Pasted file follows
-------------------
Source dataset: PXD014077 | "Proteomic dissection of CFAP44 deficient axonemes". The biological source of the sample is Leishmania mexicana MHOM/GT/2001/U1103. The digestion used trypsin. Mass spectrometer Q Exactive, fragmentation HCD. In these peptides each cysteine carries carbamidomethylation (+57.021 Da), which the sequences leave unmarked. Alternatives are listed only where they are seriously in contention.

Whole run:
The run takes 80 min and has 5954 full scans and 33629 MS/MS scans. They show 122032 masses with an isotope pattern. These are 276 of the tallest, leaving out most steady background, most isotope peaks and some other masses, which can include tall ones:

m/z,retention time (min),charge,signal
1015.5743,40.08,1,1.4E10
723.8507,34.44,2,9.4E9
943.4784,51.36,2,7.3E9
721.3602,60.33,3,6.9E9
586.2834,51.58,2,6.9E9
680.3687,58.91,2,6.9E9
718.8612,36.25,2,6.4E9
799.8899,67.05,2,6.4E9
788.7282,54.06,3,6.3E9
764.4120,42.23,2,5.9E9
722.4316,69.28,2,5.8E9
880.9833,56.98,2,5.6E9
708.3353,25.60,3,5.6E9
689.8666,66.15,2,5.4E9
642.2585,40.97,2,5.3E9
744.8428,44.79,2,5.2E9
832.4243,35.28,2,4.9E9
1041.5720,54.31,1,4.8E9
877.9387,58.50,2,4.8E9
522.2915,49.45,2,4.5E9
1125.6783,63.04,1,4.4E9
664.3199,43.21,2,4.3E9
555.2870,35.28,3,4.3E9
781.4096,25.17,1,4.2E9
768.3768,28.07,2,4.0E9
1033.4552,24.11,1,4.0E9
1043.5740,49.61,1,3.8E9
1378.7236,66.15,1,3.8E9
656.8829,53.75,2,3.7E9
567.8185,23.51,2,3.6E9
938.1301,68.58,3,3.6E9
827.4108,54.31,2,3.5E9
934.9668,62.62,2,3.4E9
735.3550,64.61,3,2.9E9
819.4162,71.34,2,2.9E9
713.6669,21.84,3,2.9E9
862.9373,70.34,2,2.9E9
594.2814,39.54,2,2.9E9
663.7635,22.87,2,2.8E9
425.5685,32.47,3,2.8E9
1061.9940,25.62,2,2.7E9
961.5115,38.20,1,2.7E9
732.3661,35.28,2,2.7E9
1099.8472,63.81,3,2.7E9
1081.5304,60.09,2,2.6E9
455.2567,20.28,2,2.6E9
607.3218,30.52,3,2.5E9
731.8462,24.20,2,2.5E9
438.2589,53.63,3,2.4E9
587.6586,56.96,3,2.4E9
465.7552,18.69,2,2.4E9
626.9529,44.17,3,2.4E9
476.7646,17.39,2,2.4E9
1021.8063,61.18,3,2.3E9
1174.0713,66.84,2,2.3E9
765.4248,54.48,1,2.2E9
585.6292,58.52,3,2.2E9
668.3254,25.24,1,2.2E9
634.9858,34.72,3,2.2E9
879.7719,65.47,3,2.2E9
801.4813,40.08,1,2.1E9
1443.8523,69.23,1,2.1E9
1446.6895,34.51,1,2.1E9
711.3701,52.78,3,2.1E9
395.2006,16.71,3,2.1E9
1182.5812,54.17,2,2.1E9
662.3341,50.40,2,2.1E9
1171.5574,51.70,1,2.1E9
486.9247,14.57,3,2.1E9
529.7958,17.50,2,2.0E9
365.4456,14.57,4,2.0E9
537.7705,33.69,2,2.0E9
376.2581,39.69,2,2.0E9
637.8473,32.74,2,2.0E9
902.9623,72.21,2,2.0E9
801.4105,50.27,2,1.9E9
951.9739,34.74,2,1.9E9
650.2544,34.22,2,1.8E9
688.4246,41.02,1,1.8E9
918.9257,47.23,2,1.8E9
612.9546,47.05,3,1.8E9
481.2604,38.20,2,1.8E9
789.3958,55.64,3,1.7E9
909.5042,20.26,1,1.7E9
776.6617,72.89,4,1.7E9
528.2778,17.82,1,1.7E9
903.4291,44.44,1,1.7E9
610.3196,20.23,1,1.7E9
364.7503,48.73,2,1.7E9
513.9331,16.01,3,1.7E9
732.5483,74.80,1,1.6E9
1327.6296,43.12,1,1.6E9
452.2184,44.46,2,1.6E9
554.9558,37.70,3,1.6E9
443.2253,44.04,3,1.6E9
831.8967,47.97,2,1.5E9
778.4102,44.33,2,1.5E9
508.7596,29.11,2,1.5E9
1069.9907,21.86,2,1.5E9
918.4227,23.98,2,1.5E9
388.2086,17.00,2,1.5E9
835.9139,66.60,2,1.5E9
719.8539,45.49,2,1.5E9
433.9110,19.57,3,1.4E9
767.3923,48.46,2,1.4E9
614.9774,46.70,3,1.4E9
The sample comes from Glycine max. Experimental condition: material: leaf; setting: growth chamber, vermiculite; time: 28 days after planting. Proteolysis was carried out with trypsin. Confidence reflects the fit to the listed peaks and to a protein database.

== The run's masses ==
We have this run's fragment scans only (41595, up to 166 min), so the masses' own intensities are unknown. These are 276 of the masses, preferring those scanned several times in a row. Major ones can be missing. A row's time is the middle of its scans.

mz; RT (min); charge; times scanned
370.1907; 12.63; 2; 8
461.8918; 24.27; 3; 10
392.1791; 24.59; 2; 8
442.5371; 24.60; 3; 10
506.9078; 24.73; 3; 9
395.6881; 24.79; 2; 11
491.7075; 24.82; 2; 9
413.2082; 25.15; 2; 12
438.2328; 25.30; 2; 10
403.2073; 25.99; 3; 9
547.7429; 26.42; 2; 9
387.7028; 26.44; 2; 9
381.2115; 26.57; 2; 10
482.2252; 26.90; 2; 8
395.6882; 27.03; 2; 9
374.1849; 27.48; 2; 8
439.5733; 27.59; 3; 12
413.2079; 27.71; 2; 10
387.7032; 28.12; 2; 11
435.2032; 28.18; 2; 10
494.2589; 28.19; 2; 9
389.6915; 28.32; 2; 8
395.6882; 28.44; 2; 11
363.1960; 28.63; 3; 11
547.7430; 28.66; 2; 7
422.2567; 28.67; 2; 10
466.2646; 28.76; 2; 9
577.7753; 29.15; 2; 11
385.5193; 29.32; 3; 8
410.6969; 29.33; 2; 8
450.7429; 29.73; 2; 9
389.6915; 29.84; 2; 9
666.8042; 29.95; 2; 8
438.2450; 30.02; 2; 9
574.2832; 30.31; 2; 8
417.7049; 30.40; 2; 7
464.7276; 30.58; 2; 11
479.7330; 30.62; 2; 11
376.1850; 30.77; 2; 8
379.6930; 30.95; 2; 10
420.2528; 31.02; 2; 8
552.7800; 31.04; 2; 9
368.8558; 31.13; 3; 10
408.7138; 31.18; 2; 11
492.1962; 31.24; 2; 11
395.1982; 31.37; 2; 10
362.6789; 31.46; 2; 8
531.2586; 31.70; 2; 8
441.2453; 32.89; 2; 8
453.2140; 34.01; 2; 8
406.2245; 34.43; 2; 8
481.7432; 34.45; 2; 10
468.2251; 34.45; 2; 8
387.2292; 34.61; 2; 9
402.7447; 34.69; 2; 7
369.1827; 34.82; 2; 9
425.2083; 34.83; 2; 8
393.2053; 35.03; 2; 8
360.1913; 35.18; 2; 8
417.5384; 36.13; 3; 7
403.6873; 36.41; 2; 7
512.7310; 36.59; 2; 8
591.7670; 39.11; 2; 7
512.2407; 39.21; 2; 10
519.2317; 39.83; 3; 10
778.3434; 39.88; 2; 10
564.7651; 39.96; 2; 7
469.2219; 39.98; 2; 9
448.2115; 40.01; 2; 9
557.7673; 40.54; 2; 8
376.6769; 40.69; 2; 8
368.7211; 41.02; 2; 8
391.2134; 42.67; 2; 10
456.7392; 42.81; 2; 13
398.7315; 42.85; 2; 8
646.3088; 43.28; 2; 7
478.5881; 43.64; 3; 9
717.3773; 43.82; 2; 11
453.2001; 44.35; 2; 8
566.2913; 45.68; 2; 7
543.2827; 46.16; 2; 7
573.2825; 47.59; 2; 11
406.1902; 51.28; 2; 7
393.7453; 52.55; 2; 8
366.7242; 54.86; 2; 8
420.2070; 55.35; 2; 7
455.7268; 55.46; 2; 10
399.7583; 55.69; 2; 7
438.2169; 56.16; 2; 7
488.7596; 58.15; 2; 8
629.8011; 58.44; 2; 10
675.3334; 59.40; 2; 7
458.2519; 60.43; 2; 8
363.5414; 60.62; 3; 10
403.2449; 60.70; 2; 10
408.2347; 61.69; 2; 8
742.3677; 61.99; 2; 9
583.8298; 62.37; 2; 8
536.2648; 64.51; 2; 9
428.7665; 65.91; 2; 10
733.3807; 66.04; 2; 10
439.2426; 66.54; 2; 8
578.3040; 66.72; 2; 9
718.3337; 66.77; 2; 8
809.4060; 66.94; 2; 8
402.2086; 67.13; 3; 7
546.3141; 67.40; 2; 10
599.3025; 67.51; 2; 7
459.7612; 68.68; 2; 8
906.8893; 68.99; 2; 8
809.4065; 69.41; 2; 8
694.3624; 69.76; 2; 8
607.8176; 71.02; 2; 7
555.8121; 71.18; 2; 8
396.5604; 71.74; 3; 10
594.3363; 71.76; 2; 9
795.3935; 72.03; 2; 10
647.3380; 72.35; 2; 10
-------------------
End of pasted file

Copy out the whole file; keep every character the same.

Source dataset: PXD014077 | "Proteomic dissection of CFAP44 deficient axonemes". The biological source of the sample is Leishmania mexicana MHOM/GT/2001/U1103. The digestion used trypsin. Mass spectrometer Q Exactive, fragmentation HCD. In these peptides each cysteine carries carbamidomethylation (+57.021 Da), which the sequences leave unmarked. Alternatives are listed only where they are seriously in contention.

Whole run:
The run takes 80 min and has 5954 full scans and 33629 MS/MS scans. They show 122032 masses with an isotope pattern. These are 276 of the tallest, leaving out most steady background, most isotope peaks and some other masses, which can include tall ones:

m/z,retention time (min),charge,signal
1015.5743,40.08,1,1.4E10
723.8507,34.44,2,9.4E9
943.4784,51.36,2,7.3E9
721.3602,60.33,3,6.9E9
586.2834,51.58,2,6.9E9
680.3687,58.91,2,6.9E9
718.8612,36.25,2,6.4E9
799.8899,67.05,2,6.4E9
788.7282,54.06,3,6.3E9
764.4120,42.23,2,5.9E9
722.4316,69.28,2,5.8E9
880.9833,56.98,2,5.6E9
708.3353,25.60,3,5.6E9
689.8666,66.15,2,5.4E9
642.2585,40.97,2,5.3E9
744.8428,44.79,2,5.2E9
832.4243,35.28,2,4.9E9
1041.5720,54.31,1,4.8E9
877.9387,58.50,2,4.8E9
522.2915,49.45,2,4.5E9
1125.6783,63.04,1,4.4E9
664.3199,43.21,2,4.3E9
555.2870,35.28,3,4.3E9
781.4096,25.17,1,4.2E9
768.3768,28.07,2,4.0E9
1033.4552,24.11,1,4.0E9
1043.5740,49.61,1,3.8E9
1378.7236,66.15,1,3.8E9
656.8829,53.75,2,3.7E9
567.8185,23.51,2,3.6E9
938.1301,68.58,3,3.6E9
827.4108,54.31,2,3.5E9
934.9668,62.62,2,3.4E9
735.3550,64.61,3,2.9E9
819.4162,71.34,2,2.9E9
713.6669,21.84,3,2.9E9
862.9373,70.34,2,2.9E9
594.2814,39.54,2,2.9E9
663.7635,22.87,2,2.8E9
425.5685,32.47,3,2.8E9
1061.9940,25.62,2,2.7E9
961.5115,38.20,1,2.7E9
732.3661,35.28,2,2.7E9
1099.8472,63.81,3,2.7E9
1081.5304,60.09,2,2.6E9
455.2567,20.28,2,2.6E9
607.3218,30.52,3,2.5E9
731.8462,24.20,2,2.5E9
438.2589,53.63,3,2.4E9
587.6586,56.96,3,2.4E9
465.7552,18.69,2,2.4E9
626.9529,44.17,3,2.4E9
476.7646,17.39,2,2.4E9
1021.8063,61.18,3,2.3E9
1174.0713,66.84,2,2.3E9
765.4248,54.48,1,2.2E9
585.6292,58.52,3,2.2E9
668.3254,25.24,1,2.2E9
634.9858,34.72,3,2.2E9
879.7719,65.47,3,2.2E9
801.4813,40.08,1,2.1E9
1443.8523,69.23,1,2.1E9
1446.6895,34.51,1,2.1E9
711.3701,52.78,3,2.1E9
395.2006,16.71,3,2.1E9
1182.5812,54.17,2,2.1E9
662.3341,50.40,2,2.1E9
1171.5574,51.70,1,2.1E9
486.9247,14.57,3,2.1E9
529.7958,17.50,2,2.0E9
365.4456,14.57,4,2.0E9
537.7705,33.69,2,2.0E9
376.2581,39.69,2,2.0E9
637.8473,32.74,2,2.0E9
902.9623,72.21,2,2.0E9
801.4105,50.27,2,1.9E9
951.9739,34.74,2,1.9E9
650.2544,34.22,2,1.8E9
688.4246,41.02,1,1.8E9
918.9257,47.23,2,1.8E9
612.9546,47.05,3,1.8E9
481.2604,38.20,2,1.8E9
789.3958,55.64,3,1.7E9
909.5042,20.26,1,1.7E9
776.6617,72.89,4,1.7E9
528.2778,17.82,1,1.7E9
903.4291,44.44,1,1.7E9
610.3196,20.23,1,1.7E9
364.7503,48.73,2,1.7E9
513.9331,16.01,3,1.7E9
732.5483,74.80,1,1.6E9
1327.6296,43.12,1,1.6E9
452.2184,44.46,2,1.6E9
554.9558,37.70,3,1.6E9
443.2253,44.04,3,1.6E9
831.8967,47.97,2,1.5E9
778.4102,44.33,2,1.5E9
508.7596,29.11,2,1.5E9
1069.9907,21.86,2,1.5E9
918.4227,23.98,2,1.5E9
388.2086,17.00,2,1.5E9
835.9139,66.60,2,1.5E9
719.8539,45.49,2,1.5E9
433.9110,19.57,3,1.4E9
767.3923,48.46,2,1.4E9
614.9774,46.70,3,1.4E9
The sample comes from Glycine max. Experimental condition: material: leaf; setting: growth chamber, vermiculite; time: 28 days after planting. Proteolysis was carried out with trypsin. Confidence reflects the fit to the listed peaks and to a protein database.

== The run's masses ==
We have this run's fragment scans only (41595, up to 166 min), so the masses' own intensities are unknown. These are 276 of the masses, preferring those scanned several times in a row. Major ones can be missing. A row's time is the middle of its scans.

mz; RT (min); charge; times scanned
370.1907; 12.63; 2; 8
461.8918; 24.27; 3; 10
392.1791; 24.59; 2; 8
442.5371; 24.60; 3; 10
506.9078; 24.73; 3; 9
395.6881; 24.79; 2; 11
491.7075; 24.82; 2; 9
413.2082; 25.15; 2; 12
438.2328; 25.30; 2; 10
403.2073; 25.99; 3; 9
547.7429; 26.42; 2; 9
387.7028; 26.44; 2; 9
381.2115; 26.57; 2; 10
482.2252; 26.90; 2; 8
395.6882; 27.03; 2; 9
374.1849; 27.48; 2; 8
439.5733; 27.59; 3; 12
413.2079; 27.71; 2; 10
387.7032; 28.12; 2; 11
435.2032; 28.18; 2; 10
494.2589; 28.19; 2; 9
389.6915; 28.32; 2; 8
395.6882; 28.44; 2; 11
363.1960; 28.63; 3; 11
547.7430; 28.66; 2; 7
422.2567; 28.67; 2; 10
466.2646; 28.76; 2; 9
577.7753; 29.15; 2; 11
385.5193; 29.32; 3; 8
410.6969; 29.33; 2; 8
450.7429; 29.73; 2; 9
389.6915; 29.84; 2; 9
666.8042; 29.95; 2; 8
438.2450; 30.02; 2; 9
574.2832; 30.31; 2; 8
417.7049; 30.40; 2; 7
464.7276; 30.58; 2; 11
479.7330; 30.62; 2; 11
376.1850; 30.77; 2; 8
379.6930; 30.95; 2; 10
420.2528; 31.02; 2; 8
552.7800; 31.04; 2; 9
368.8558; 31.13; 3; 10
408.7138; 31.18; 2; 11
492.1962; 31.24; 2; 11
395.1982; 31.37; 2; 10
362.6789; 31.46; 2; 8
531.2586; 31.70; 2; 8
441.2453; 32.89; 2; 8
453.2140; 34.01; 2; 8
406.2245; 34.43; 2; 8
481.7432; 34.45; 2; 10
468.2251; 34.45; 2; 8
387.2292; 34.61; 2; 9
402.7447; 34.69; 2; 7
369.1827; 34.82; 2; 9
425.2083; 34.83; 2; 8
393.2053; 35.03; 2; 8
360.1913; 35.18; 2; 8
417.5384; 36.13; 3; 7
403.6873; 36.41; 2; 7
512.7310; 36.59; 2; 8
591.7670; 39.11; 2; 7
512.2407; 39.21; 2; 10
519.2317; 39.83; 3; 10
778.3434; 39.88; 2; 10
564.7651; 39.96; 2; 7
469.2219; 39.98; 2; 9
448.2115; 40.01; 2; 9
557.7673; 40.54; 2; 8
376.6769; 40.69; 2; 8
368.7211; 41.02; 2; 8
391.2134; 42.67; 2; 10
456.7392; 42.81; 2; 13
398.7315; 42.85; 2; 8
646.3088; 43.28; 2; 7
478.5881; 43.64; 3; 9
717.3773; 43.82; 2; 11
453.2001; 44.35; 2; 8
566.2913; 45.68; 2; 7
543.2827; 46.16; 2; 7
573.2825; 47.59; 2; 11
406.1902; 51.28; 2; 7
393.7453; 52.55; 2; 8
366.7242; 54.86; 2; 8
420.2070; 55.35; 2; 7
455.7268; 55.46; 2; 10
399.7583; 55.69; 2; 7
438.2169; 56.16; 2; 7
488.7596; 58.15; 2; 8
629.8011; 58.44; 2; 10
675.3334; 59.40; 2; 7
458.2519; 60.43; 2; 8
363.5414; 60.62; 3; 10
403.2449; 60.70; 2; 10
408.2347; 61.69; 2; 8
742.3677; 61.99; 2; 9
583.8298; 62.37; 2; 8
536.2648; 64.51; 2; 9
428.7665; 65.91; 2; 10
733.3807; 66.04; 2; 10
439.2426; 66.54; 2; 8
578.3040; 66.72; 2; 9
718.3337; 66.77; 2; 8
809.4060; 66.94; 2; 8
402.2086; 67.13; 3; 7
546.3141; 67.40; 2; 10
599.3025; 67.51; 2; 7
459.7612; 68.68; 2; 8
906.8893; 68.99; 2; 8
809.4065; 69.41; 2; 8
694.3624; 69.76; 2; 8
607.8176; 71.02; 2; 7
555.8121; 71.18; 2; 8
396.5604; 71.74; 3; 10
594.3363; 71.76; 2; 9
795.3935; 72.03; 2; 10
647.3380; 72.35; 2; 10